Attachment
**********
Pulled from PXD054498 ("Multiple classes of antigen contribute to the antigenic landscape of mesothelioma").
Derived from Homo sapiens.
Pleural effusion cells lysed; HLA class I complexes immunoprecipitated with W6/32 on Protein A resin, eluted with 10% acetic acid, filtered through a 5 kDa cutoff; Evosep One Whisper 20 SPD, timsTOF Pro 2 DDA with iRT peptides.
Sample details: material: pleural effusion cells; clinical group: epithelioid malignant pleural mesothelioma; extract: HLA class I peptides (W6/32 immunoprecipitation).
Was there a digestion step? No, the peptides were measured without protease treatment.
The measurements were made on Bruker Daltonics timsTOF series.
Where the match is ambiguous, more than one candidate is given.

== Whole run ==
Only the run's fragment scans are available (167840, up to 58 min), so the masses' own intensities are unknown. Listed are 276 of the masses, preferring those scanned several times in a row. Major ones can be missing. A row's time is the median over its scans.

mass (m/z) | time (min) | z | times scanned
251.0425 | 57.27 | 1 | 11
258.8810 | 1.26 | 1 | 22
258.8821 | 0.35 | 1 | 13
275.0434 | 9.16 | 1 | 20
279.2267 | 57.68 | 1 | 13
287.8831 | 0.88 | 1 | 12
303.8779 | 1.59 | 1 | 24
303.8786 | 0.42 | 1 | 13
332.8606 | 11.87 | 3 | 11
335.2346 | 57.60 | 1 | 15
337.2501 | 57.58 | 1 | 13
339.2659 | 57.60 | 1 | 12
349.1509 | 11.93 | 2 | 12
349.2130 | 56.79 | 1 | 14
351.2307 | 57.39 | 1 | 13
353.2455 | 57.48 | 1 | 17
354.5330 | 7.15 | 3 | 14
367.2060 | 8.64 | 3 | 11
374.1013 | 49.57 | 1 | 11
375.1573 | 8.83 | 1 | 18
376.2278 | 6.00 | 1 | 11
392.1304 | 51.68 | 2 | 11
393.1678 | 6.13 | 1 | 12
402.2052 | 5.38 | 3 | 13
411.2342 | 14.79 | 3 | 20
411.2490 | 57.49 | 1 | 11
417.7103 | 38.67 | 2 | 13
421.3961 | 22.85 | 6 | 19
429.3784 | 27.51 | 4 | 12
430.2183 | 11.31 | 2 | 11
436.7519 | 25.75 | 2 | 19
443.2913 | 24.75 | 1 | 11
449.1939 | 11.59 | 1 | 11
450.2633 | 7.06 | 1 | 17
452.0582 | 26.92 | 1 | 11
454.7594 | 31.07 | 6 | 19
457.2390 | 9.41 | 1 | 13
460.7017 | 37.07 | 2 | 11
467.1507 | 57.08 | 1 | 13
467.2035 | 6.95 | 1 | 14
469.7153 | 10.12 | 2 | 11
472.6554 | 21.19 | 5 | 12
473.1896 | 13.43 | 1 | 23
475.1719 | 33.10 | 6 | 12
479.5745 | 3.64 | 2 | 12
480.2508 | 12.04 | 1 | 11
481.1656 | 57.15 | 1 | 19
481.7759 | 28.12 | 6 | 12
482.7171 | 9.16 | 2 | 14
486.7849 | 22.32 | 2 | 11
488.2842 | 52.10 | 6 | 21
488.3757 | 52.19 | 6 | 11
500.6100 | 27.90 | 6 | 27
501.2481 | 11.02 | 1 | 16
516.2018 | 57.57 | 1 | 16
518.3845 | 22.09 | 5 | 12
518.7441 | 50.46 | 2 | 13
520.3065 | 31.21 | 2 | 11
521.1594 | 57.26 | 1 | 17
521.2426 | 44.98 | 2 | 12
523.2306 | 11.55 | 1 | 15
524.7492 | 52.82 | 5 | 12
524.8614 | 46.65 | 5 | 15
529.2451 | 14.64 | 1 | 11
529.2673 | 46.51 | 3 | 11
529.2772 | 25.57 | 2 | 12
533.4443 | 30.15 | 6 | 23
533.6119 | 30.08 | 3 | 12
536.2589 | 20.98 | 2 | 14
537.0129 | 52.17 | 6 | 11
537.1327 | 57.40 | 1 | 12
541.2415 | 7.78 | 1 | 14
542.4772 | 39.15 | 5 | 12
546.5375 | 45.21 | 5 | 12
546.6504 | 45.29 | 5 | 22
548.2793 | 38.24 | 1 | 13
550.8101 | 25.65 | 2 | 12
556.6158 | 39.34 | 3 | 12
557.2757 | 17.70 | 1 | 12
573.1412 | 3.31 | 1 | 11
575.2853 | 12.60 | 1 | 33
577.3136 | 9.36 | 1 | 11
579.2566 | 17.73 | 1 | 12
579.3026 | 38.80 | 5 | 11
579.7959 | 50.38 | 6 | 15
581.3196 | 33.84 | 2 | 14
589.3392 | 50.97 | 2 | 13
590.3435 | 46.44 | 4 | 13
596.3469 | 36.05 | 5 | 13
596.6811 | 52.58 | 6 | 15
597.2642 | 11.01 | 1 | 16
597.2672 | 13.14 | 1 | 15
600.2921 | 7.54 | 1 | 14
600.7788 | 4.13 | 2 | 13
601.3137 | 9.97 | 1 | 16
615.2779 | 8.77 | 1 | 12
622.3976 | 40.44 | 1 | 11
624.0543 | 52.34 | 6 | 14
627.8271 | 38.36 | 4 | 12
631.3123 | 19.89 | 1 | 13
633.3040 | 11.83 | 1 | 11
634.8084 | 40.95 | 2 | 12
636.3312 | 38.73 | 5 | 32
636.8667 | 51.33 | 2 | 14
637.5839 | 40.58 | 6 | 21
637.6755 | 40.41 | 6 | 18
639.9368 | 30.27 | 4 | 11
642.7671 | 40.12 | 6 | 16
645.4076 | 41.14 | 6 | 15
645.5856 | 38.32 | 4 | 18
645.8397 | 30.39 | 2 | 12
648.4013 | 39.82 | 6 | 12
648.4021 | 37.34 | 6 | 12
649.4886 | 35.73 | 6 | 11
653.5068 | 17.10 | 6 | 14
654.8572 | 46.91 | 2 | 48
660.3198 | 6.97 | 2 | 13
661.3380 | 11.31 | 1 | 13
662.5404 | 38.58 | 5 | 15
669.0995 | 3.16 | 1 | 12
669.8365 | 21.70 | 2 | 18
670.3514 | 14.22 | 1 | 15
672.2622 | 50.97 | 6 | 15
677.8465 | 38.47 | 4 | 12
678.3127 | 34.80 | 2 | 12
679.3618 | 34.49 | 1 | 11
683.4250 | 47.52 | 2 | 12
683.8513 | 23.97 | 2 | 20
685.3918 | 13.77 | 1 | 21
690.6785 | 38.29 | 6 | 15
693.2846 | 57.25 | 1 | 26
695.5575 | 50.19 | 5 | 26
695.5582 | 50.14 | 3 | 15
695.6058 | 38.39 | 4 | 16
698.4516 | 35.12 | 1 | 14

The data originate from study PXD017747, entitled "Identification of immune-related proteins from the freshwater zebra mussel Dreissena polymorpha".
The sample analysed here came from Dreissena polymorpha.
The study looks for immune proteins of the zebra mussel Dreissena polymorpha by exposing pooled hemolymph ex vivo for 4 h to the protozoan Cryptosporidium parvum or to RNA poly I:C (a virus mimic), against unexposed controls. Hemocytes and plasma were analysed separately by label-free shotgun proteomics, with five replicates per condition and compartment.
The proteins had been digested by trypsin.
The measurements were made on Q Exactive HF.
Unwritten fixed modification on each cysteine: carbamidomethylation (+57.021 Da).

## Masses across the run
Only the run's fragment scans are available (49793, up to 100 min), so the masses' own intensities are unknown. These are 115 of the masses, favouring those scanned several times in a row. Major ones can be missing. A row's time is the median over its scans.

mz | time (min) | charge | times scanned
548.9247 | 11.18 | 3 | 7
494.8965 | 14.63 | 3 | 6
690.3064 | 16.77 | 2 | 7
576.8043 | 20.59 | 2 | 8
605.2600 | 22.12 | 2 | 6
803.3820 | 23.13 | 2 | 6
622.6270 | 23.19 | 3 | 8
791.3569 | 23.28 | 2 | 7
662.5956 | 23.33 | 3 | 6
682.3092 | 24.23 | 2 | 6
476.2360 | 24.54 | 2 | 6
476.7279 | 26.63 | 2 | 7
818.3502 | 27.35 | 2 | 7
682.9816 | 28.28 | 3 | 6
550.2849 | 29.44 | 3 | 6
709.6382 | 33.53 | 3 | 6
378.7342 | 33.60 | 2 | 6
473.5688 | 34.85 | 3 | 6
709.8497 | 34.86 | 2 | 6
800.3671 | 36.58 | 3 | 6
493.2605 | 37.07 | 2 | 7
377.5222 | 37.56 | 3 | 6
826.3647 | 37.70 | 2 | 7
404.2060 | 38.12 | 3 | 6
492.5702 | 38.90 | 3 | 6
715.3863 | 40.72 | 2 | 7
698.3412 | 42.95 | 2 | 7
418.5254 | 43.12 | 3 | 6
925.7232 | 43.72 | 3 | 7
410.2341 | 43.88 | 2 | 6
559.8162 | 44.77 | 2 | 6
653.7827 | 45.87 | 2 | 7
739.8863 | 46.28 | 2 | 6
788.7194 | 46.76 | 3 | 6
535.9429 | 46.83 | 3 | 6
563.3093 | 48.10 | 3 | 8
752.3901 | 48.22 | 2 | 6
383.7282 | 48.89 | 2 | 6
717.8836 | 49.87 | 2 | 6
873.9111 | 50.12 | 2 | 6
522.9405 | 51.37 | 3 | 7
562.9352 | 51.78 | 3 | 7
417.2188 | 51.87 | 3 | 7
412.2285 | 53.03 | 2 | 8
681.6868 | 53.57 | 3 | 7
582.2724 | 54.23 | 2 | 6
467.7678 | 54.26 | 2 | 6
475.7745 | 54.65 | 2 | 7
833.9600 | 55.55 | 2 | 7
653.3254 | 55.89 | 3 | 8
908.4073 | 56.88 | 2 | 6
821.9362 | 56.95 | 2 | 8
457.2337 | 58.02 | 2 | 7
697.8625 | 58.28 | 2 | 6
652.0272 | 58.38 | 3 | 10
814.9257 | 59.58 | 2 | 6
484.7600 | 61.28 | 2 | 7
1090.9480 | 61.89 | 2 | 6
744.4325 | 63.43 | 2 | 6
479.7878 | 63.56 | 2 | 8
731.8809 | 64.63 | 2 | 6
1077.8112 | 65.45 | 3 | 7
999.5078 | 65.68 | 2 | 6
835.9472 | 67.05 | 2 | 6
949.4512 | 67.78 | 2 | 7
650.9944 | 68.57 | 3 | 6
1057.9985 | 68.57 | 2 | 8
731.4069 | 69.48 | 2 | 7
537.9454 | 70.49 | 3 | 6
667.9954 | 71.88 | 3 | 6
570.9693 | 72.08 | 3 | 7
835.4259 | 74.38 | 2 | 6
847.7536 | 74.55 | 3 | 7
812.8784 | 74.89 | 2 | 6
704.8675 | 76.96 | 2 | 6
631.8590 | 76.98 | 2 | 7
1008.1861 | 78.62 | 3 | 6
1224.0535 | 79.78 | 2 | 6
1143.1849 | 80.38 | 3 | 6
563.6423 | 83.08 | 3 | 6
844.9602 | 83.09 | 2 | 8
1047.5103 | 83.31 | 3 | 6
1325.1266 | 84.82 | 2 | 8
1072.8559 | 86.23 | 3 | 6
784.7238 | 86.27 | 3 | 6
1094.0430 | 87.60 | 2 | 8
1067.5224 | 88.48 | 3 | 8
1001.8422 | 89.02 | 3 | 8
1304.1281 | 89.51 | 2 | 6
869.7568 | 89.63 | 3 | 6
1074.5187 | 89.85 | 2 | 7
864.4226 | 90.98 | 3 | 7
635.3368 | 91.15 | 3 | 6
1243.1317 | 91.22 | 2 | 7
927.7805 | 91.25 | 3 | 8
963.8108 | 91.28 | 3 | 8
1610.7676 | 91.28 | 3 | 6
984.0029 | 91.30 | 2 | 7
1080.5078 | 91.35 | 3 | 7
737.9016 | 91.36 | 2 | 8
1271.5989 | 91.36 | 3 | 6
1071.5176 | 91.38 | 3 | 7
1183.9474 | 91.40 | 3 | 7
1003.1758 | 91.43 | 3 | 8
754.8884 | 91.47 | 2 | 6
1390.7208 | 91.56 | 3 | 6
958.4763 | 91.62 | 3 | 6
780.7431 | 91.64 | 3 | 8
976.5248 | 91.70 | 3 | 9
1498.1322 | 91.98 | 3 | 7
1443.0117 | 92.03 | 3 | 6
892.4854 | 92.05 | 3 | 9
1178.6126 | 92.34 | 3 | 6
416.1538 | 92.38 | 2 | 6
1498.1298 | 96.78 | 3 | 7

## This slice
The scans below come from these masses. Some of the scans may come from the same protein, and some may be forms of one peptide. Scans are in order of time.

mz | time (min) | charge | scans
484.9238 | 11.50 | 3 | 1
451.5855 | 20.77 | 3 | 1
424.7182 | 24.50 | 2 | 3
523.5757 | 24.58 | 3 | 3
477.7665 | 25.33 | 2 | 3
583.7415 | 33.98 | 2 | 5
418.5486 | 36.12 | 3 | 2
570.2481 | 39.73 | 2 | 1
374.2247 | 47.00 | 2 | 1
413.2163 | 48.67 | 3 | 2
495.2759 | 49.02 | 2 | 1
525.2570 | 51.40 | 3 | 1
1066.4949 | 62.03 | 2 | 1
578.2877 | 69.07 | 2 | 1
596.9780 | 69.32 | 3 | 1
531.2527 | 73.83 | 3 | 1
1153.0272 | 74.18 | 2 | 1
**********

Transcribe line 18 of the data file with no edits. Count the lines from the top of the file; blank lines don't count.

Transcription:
303.8786 | 0.42 | 1 | 13